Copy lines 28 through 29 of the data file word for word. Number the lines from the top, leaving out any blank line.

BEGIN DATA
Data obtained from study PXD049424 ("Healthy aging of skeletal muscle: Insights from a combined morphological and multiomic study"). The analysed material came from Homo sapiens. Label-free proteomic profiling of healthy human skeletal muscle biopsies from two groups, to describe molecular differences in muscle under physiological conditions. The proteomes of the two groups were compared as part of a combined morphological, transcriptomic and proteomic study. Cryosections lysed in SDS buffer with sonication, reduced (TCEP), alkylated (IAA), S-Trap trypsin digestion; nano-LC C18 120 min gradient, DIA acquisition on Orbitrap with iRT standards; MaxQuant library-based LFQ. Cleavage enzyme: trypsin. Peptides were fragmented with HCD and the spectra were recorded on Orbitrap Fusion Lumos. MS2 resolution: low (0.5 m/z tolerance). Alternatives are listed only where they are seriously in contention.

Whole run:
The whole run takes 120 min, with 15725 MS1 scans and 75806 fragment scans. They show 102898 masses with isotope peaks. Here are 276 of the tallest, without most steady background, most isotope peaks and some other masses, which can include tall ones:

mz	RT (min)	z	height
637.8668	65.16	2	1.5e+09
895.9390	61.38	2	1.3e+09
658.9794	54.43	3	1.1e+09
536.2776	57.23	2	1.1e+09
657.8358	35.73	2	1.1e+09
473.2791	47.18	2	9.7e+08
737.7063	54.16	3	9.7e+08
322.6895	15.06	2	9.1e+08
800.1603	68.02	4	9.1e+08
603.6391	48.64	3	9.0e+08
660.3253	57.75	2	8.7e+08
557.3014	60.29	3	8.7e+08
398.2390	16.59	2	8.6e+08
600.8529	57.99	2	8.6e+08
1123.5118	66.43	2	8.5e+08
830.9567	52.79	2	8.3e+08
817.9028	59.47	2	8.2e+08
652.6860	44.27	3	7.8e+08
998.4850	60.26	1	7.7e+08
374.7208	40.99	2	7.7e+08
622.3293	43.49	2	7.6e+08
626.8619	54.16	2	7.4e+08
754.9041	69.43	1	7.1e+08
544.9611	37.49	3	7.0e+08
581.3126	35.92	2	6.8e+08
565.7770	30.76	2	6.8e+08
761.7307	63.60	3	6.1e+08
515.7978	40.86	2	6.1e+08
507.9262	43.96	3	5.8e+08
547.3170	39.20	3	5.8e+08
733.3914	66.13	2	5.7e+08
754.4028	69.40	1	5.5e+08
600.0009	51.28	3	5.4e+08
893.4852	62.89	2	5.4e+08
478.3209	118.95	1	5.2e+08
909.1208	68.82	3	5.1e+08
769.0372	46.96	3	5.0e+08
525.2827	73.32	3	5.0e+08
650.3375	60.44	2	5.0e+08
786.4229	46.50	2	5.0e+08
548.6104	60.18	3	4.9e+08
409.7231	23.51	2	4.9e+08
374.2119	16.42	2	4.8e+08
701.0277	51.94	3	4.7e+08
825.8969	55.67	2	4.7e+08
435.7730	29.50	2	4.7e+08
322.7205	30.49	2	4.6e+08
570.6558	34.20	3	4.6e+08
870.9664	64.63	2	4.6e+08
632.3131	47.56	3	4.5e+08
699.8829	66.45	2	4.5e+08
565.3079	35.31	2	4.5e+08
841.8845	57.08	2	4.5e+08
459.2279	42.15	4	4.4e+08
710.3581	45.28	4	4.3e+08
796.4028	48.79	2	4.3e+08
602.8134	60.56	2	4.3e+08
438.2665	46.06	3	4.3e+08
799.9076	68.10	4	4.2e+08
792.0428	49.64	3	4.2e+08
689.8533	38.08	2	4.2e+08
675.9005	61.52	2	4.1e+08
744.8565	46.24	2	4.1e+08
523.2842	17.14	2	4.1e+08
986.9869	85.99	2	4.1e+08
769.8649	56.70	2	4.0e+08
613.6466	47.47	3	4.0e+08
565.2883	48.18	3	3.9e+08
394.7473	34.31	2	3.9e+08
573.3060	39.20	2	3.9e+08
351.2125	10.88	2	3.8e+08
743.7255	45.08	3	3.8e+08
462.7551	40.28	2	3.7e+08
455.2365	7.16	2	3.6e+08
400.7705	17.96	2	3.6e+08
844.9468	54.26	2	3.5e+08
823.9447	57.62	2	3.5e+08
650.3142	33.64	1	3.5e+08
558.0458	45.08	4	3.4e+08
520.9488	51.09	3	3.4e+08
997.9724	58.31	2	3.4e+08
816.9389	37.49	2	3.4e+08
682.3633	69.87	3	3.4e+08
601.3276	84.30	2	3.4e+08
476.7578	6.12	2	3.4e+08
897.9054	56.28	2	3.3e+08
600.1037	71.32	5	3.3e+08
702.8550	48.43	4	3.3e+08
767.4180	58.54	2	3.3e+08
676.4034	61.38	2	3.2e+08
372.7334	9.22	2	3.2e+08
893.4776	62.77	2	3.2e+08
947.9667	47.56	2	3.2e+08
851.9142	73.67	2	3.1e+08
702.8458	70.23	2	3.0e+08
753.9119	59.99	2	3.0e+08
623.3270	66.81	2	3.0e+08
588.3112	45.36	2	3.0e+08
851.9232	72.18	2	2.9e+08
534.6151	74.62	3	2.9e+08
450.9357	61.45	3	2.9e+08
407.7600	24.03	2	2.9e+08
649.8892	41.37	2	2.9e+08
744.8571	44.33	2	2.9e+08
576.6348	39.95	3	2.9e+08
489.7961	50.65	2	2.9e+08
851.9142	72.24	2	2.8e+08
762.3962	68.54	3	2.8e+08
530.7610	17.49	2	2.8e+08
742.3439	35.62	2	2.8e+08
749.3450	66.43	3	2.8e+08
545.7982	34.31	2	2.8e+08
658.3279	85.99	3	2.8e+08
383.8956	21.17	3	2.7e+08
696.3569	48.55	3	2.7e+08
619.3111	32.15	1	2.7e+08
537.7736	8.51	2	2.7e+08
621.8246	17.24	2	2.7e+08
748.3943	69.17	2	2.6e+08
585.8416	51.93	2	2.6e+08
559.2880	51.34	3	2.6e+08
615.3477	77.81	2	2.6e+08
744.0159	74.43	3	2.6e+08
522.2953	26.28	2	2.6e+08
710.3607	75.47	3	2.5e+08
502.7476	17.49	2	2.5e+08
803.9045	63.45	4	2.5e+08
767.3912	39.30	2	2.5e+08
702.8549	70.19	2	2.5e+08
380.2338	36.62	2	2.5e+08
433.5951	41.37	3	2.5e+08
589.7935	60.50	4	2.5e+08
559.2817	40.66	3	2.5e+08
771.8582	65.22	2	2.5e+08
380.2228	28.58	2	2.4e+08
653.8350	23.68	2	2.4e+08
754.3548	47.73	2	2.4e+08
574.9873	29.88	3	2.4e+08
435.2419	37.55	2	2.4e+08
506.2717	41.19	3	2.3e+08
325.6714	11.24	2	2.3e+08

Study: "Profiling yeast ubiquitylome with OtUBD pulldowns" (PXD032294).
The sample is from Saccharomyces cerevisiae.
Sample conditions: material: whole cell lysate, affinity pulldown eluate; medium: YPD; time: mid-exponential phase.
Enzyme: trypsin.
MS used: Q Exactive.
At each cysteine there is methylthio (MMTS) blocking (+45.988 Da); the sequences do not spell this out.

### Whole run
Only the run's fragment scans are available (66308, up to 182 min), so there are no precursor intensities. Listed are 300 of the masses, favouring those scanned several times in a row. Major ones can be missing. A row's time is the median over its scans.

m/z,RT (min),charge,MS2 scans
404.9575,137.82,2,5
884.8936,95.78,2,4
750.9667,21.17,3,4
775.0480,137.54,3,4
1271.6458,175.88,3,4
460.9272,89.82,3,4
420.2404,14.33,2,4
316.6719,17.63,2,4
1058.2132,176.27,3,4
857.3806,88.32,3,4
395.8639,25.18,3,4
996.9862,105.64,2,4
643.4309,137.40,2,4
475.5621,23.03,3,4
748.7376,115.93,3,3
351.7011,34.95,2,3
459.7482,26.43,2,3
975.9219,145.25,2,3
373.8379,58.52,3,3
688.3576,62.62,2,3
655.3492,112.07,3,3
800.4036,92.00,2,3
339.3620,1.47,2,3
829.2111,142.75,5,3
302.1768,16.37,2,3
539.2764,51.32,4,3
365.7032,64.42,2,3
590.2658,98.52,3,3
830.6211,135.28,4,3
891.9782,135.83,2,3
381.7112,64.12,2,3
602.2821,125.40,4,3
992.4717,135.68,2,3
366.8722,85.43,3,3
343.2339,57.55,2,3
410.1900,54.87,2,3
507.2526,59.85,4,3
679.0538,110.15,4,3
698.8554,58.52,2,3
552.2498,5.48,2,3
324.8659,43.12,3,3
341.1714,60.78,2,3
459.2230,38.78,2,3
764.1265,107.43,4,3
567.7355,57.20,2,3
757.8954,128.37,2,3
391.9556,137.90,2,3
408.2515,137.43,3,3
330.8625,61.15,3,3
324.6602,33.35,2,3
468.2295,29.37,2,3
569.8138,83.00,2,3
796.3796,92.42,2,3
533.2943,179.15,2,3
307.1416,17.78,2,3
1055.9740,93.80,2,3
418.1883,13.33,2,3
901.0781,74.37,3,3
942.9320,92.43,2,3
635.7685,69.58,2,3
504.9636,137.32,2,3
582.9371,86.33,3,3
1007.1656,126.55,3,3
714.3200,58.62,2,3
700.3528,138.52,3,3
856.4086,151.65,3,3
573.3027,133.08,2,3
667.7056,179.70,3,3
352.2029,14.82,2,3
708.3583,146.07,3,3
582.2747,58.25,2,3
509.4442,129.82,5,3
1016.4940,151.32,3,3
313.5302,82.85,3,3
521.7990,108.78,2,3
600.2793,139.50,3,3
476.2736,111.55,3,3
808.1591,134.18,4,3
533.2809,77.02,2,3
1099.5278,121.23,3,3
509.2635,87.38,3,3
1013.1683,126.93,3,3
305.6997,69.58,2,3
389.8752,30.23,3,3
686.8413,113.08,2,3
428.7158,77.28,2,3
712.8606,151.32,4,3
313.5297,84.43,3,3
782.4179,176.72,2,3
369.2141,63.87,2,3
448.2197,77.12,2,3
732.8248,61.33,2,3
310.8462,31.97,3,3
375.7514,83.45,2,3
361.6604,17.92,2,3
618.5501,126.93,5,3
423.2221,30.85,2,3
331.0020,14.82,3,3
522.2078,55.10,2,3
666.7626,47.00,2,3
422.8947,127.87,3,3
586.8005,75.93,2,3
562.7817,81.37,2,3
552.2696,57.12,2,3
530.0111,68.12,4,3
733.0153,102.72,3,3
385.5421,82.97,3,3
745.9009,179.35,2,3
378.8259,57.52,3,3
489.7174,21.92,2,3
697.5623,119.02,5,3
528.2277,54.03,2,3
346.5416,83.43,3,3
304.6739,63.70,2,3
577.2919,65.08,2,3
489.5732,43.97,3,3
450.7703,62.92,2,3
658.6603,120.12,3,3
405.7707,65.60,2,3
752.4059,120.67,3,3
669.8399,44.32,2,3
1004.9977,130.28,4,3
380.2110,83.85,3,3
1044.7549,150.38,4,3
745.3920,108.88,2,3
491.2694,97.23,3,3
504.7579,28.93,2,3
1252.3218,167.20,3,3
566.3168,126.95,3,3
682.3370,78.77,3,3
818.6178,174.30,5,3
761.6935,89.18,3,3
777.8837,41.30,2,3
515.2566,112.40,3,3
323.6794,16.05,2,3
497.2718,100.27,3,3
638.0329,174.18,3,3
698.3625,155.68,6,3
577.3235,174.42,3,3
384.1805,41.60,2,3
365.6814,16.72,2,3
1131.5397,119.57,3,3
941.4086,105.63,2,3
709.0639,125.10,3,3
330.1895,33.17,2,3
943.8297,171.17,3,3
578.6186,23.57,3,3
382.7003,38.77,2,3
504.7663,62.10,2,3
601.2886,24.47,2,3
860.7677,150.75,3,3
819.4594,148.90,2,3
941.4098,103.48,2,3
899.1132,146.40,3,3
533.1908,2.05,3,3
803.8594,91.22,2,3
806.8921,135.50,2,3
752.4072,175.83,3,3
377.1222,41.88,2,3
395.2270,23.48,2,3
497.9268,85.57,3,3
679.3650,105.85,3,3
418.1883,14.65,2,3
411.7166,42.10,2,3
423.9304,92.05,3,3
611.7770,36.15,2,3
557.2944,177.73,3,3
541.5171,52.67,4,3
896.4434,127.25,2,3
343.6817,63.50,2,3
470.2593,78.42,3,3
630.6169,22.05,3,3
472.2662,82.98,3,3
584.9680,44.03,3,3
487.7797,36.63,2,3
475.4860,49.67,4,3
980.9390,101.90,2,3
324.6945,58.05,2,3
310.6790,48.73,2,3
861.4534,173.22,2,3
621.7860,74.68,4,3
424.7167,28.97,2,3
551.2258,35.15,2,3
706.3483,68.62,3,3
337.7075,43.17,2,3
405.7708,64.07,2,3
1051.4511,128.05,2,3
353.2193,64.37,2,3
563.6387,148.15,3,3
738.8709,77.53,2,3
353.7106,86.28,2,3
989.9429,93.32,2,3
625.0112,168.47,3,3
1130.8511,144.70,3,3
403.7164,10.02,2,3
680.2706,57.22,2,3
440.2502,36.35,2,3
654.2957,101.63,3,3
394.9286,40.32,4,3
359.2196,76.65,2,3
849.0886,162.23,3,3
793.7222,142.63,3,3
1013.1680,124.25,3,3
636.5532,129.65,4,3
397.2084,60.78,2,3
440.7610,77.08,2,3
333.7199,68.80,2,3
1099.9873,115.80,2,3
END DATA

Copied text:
544.9611	37.49	3	7.0e+08
581.3126	35.92	2	6.8e+08